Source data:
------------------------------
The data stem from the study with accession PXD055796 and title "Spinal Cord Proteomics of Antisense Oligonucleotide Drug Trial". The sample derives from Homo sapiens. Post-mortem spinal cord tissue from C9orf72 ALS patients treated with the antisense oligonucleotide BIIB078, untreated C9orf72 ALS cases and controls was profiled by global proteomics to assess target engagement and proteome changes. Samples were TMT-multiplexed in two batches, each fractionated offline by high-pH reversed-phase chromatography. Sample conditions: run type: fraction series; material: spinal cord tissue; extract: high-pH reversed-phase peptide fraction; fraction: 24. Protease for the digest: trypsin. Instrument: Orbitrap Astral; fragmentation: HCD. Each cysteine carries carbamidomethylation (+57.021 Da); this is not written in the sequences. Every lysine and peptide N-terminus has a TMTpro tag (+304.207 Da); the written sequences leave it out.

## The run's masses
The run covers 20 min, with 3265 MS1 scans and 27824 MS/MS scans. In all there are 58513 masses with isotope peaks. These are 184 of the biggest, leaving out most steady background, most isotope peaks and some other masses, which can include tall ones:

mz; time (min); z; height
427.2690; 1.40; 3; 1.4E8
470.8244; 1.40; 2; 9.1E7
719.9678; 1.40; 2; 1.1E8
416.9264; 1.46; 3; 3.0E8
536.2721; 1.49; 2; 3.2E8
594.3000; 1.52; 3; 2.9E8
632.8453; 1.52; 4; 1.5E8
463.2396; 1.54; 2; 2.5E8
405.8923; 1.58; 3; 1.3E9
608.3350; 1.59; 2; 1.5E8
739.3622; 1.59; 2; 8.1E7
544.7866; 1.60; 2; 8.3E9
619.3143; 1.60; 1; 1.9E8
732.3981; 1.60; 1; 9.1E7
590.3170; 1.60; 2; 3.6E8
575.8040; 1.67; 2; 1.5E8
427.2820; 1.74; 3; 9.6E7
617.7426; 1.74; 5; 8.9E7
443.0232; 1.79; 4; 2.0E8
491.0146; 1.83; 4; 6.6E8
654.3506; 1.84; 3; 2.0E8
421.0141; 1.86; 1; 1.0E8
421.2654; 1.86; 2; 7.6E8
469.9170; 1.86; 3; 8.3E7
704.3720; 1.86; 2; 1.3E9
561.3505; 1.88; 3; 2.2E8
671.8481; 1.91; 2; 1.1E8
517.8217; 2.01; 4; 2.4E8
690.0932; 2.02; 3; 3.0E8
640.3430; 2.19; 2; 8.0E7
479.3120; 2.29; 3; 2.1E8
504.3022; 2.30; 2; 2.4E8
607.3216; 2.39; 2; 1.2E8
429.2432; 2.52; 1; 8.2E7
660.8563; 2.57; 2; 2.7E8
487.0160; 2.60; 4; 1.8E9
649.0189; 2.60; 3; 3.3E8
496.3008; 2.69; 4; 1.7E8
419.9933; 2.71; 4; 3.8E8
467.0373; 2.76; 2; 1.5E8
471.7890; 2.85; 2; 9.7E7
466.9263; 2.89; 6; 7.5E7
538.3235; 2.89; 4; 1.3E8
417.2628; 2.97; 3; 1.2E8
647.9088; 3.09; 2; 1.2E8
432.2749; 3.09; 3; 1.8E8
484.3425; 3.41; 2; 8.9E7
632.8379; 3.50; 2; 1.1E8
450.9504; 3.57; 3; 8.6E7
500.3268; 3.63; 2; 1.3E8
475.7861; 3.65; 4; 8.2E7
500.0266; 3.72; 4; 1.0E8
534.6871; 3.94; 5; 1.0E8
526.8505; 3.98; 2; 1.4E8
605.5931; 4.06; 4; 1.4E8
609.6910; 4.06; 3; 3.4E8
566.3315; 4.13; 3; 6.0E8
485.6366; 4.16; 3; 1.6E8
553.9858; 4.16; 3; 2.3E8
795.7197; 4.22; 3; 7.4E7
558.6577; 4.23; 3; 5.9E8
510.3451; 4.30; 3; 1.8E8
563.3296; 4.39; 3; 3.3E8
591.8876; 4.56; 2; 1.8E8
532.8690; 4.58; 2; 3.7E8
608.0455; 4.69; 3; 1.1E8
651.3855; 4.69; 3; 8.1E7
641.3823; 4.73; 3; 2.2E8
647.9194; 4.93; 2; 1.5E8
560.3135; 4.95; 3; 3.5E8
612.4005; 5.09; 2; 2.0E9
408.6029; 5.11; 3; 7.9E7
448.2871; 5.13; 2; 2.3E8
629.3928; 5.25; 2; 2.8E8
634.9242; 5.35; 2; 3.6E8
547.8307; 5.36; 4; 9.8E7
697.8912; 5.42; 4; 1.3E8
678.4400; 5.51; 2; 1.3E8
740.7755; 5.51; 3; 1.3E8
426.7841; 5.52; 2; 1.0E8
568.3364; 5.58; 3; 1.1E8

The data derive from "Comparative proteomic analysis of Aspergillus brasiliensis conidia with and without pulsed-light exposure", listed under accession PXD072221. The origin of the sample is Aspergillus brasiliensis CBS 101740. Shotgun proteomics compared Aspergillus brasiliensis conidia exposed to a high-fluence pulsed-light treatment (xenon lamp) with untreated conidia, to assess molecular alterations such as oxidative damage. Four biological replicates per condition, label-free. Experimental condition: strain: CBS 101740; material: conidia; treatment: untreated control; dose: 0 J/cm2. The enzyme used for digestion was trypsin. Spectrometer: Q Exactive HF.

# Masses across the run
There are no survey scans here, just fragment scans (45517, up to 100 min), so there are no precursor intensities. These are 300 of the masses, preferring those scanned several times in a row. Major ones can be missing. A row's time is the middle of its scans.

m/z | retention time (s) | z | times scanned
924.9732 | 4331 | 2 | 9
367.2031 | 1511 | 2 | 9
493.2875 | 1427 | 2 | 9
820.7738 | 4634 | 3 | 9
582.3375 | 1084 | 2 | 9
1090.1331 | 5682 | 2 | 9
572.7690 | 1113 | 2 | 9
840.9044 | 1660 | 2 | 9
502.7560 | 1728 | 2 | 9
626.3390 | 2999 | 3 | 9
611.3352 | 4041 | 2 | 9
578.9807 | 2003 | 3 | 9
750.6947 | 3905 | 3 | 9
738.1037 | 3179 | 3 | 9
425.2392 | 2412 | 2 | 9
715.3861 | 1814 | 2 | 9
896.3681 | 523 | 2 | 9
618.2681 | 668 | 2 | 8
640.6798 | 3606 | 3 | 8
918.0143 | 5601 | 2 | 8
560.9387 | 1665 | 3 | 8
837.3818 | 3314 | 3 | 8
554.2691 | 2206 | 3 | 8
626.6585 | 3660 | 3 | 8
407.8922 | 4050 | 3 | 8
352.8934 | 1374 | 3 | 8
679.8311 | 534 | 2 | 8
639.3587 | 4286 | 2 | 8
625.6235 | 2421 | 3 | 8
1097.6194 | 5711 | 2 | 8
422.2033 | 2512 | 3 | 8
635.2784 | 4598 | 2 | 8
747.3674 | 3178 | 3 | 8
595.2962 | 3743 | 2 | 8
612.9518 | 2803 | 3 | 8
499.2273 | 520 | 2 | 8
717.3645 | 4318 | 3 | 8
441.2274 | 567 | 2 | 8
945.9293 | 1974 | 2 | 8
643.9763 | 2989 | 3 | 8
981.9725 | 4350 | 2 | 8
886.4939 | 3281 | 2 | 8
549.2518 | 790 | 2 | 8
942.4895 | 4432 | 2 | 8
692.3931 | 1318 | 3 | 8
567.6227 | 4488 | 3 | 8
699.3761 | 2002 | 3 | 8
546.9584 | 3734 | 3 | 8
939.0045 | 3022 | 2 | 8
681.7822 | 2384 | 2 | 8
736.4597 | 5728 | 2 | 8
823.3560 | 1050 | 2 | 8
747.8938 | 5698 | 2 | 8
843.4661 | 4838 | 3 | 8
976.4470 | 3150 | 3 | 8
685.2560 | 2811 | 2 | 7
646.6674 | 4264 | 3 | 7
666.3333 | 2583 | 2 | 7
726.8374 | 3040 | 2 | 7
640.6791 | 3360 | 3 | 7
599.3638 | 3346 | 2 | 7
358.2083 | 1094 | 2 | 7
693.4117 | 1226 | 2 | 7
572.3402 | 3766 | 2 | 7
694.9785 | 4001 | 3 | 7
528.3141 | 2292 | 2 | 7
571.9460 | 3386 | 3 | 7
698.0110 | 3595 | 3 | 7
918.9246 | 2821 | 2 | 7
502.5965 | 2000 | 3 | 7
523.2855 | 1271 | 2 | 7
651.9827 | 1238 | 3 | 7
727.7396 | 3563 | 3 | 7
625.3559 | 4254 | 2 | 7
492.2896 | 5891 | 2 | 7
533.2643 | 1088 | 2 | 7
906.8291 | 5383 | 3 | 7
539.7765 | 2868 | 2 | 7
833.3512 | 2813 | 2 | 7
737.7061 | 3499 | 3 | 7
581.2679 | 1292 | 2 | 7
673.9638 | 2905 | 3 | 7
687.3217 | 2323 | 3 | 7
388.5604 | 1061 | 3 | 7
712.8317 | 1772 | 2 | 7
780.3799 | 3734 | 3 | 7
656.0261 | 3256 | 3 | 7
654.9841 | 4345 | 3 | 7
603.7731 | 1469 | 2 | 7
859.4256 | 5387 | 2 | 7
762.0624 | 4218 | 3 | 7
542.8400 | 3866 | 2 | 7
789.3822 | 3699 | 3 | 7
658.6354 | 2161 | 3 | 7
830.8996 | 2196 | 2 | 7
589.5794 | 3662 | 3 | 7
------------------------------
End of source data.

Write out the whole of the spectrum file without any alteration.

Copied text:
The data stem from the study with accession PXD055796 and title "Spinal Cord Proteomics of Antisense Oligonucleotide Drug Trial". The sample derives from Homo sapiens. Post-mortem spinal cord tissue from C9orf72 ALS patients treated with the antisense oligonucleotide BIIB078, untreated C9orf72 ALS cases and controls was profiled by global proteomics to assess target engagement and proteome changes. Samples were TMT-multiplexed in two batches, each fractionated offline by high-pH reversed-phase chromatography. Sample conditions: run type: fraction series; material: spinal cord tissue; extract: high-pH reversed-phase peptide fraction; fraction: 24. Protease for the digest: trypsin. Instrument: Orbitrap Astral; fragmentation: HCD. Each cysteine carries carbamidomethylation (+57.021 Da); this is not written in the sequences. Every lysine and peptide N-terminus has a TMTpro tag (+304.207 Da); the written sequences leave it out.

## The run's masses
The run covers 20 min, with 3265 MS1 scans and 27824 MS/MS scans. In all there are 58513 masses with isotope peaks. These are 184 of the biggest, leaving out most steady background, most isotope peaks and some other masses, which can include tall ones:

mz; time (min); z; height
427.2690; 1.40; 3; 1.4E8
470.8244; 1.40; 2; 9.1E7
719.9678; 1.40; 2; 1.1E8
416.9264; 1.46; 3; 3.0E8
536.2721; 1.49; 2; 3.2E8
594.3000; 1.52; 3; 2.9E8
632.8453; 1.52; 4; 1.5E8
463.2396; 1.54; 2; 2.5E8
405.8923; 1.58; 3; 1.3E9
608.3350; 1.59; 2; 1.5E8
739.3622; 1.59; 2; 8.1E7
544.7866; 1.60; 2; 8.3E9
619.3143; 1.60; 1; 1.9E8
732.3981; 1.60; 1; 9.1E7
590.3170; 1.60; 2; 3.6E8
575.8040; 1.67; 2; 1.5E8
427.2820; 1.74; 3; 9.6E7
617.7426; 1.74; 5; 8.9E7
443.0232; 1.79; 4; 2.0E8
491.0146; 1.83; 4; 6.6E8
654.3506; 1.84; 3; 2.0E8
421.0141; 1.86; 1; 1.0E8
421.2654; 1.86; 2; 7.6E8
469.9170; 1.86; 3; 8.3E7
704.3720; 1.86; 2; 1.3E9
561.3505; 1.88; 3; 2.2E8
671.8481; 1.91; 2; 1.1E8
517.8217; 2.01; 4; 2.4E8
690.0932; 2.02; 3; 3.0E8
640.3430; 2.19; 2; 8.0E7
479.3120; 2.29; 3; 2.1E8
504.3022; 2.30; 2; 2.4E8
607.3216; 2.39; 2; 1.2E8
429.2432; 2.52; 1; 8.2E7
660.8563; 2.57; 2; 2.7E8
487.0160; 2.60; 4; 1.8E9
649.0189; 2.60; 3; 3.3E8
496.3008; 2.69; 4; 1.7E8
419.9933; 2.71; 4; 3.8E8
467.0373; 2.76; 2; 1.5E8
471.7890; 2.85; 2; 9.7E7
466.9263; 2.89; 6; 7.5E7
538.3235; 2.89; 4; 1.3E8
417.2628; 2.97; 3; 1.2E8
647.9088; 3.09; 2; 1.2E8
432.2749; 3.09; 3; 1.8E8
484.3425; 3.41; 2; 8.9E7
632.8379; 3.50; 2; 1.1E8
450.9504; 3.57; 3; 8.6E7
500.3268; 3.63; 2; 1.3E8
475.7861; 3.65; 4; 8.2E7
500.0266; 3.72; 4; 1.0E8
534.6871; 3.94; 5; 1.0E8
526.8505; 3.98; 2; 1.4E8
605.5931; 4.06; 4; 1.4E8
609.6910; 4.06; 3; 3.4E8
566.3315; 4.13; 3; 6.0E8
485.6366; 4.16; 3; 1.6E8
553.9858; 4.16; 3; 2.3E8
795.7197; 4.22; 3; 7.4E7
558.6577; 4.23; 3; 5.9E8
510.3451; 4.30; 3; 1.8E8
563.3296; 4.39; 3; 3.3E8
591.8876; 4.56; 2; 1.8E8
532.8690; 4.58; 2; 3.7E8
608.0455; 4.69; 3; 1.1E8
651.3855; 4.69; 3; 8.1E7
641.3823; 4.73; 3; 2.2E8
647.9194; 4.93; 2; 1.5E8
560.3135; 4.95; 3; 3.5E8
612.4005; 5.09; 2; 2.0E9
408.6029; 5.11; 3; 7.9E7
448.2871; 5.13; 2; 2.3E8
629.3928; 5.25; 2; 2.8E8
634.9242; 5.35; 2; 3.6E8
547.8307; 5.36; 4; 9.8E7
697.8912; 5.42; 4; 1.3E8
678.4400; 5.51; 2; 1.3E8
740.7755; 5.51; 3; 1.3E8
426.7841; 5.52; 2; 1.0E8
568.3364; 5.58; 3; 1.1E8

The data derive from "Comparative proteomic analysis of Aspergillus brasiliensis conidia with and without pulsed-light exposure", listed under accession PXD072221. The origin of the sample is Aspergillus brasiliensis CBS 101740. Shotgun proteomics compared Aspergillus brasiliensis conidia exposed to a high-fluence pulsed-light treatment (xenon lamp) with untreated conidia, to assess molecular alterations such as oxidative damage. Four biological replicates per condition, label-free. Experimental condition: strain: CBS 101740; material: conidia; treatment: untreated control; dose: 0 J/cm2. The enzyme used for digestion was trypsin. Spectrometer: Q Exactive HF.

# Masses across the run
There are no survey scans here, just fragment scans (45517, up to 100 min), so there are no precursor intensities. These are 300 of the masses, preferring those scanned several times in a row. Major ones can be missing. A row's time is the middle of its scans.

m/z | retention time (s) | z | times scanned
924.9732 | 4331 | 2 | 9
367.2031 | 1511 | 2 | 9
493.2875 | 1427 | 2 | 9
820.7738 | 4634 | 3 | 9
582.3375 | 1084 | 2 | 9
1090.1331 | 5682 | 2 | 9
572.7690 | 1113 | 2 | 9
840.9044 | 1660 | 2 | 9
502.7560 | 1728 | 2 | 9
626.3390 | 2999 | 3 | 9
611.3352 | 4041 | 2 | 9
578.9807 | 2003 | 3 | 9
750.6947 | 3905 | 3 | 9
738.1037 | 3179 | 3 | 9
425.2392 | 2412 | 2 | 9
715.3861 | 1814 | 2 | 9
896.3681 | 523 | 2 | 9
618.2681 | 668 | 2 | 8
640.6798 | 3606 | 3 | 8
918.0143 | 5601 | 2 | 8
560.9387 | 1665 | 3 | 8
837.3818 | 3314 | 3 | 8
554.2691 | 2206 | 3 | 8
626.6585 | 3660 | 3 | 8
407.8922 | 4050 | 3 | 8
352.8934 | 1374 | 3 | 8
679.8311 | 534 | 2 | 8
639.3587 | 4286 | 2 | 8
625.6235 | 2421 | 3 | 8
1097.6194 | 5711 | 2 | 8
422.2033 | 2512 | 3 | 8
635.2784 | 4598 | 2 | 8
747.3674 | 3178 | 3 | 8
595.2962 | 3743 | 2 | 8
612.9518 | 2803 | 3 | 8
499.2273 | 520 | 2 | 8
717.3645 | 4318 | 3 | 8
441.2274 | 567 | 2 | 8
945.9293 | 1974 | 2 | 8
643.9763 | 2989 | 3 | 8
981.9725 | 4350 | 2 | 8
886.4939 | 3281 | 2 | 8
549.2518 | 790 | 2 | 8
942.4895 | 4432 | 2 | 8
692.3931 | 1318 | 3 | 8
567.6227 | 4488 | 3 | 8
699.3761 | 2002 | 3 | 8
546.9584 | 3734 | 3 | 8
939.0045 | 3022 | 2 | 8
681.7822 | 2384 | 2 | 8
736.4597 | 5728 | 2 | 8
823.3560 | 1050 | 2 | 8
747.8938 | 5698 | 2 | 8
843.4661 | 4838 | 3 | 8
976.4470 | 3150 | 3 | 8
685.2560 | 2811 | 2 | 7
646.6674 | 4264 | 3 | 7
666.3333 | 2583 | 2 | 7
726.8374 | 3040 | 2 | 7
640.6791 | 3360 | 3 | 7
599.3638 | 3346 | 2 | 7
358.2083 | 1094 | 2 | 7
693.4117 | 1226 | 2 | 7
572.3402 | 3766 | 2 | 7
694.9785 | 4001 | 3 | 7
528.3141 | 2292 | 2 | 7
571.9460 | 3386 | 3 | 7
698.0110 | 3595 | 3 | 7
918.9246 | 2821 | 2 | 7
502.5965 | 2000 | 3 | 7
523.2855 | 1271 | 2 | 7
651.9827 | 1238 | 3 | 7
727.7396 | 3563 | 3 | 7
625.3559 | 4254 | 2 | 7
492.2896 | 5891 | 2 | 7
533.2643 | 1088 | 2 | 7
906.8291 | 5383 | 3 | 7
539.7765 | 2868 | 2 | 7
833.3512 | 2813 | 2 | 7
737.7061 | 3499 | 3 | 7
581.2679 | 1292 | 2 | 7
673.9638 | 2905 | 3 | 7
687.3217 | 2323 | 3 | 7
388.5604 | 1061 | 3 | 7
712.8317 | 1772 | 2 | 7
780.3799 | 3734 | 3 | 7
656.0261 | 3256 | 3 | 7
654.9841 | 4345 | 3 | 7
603.7731 | 1469 | 2 | 7
859.4256 | 5387 | 2 | 7
762.0624 | 4218 | 3 | 7
542.8400 | 3866 | 2 | 7
789.3822 | 3699 | 3 | 7
658.6354 | 2161 | 3 | 7
830.8996 | 2196 | 2 | 7
589.5794 | 3662 | 3 | 7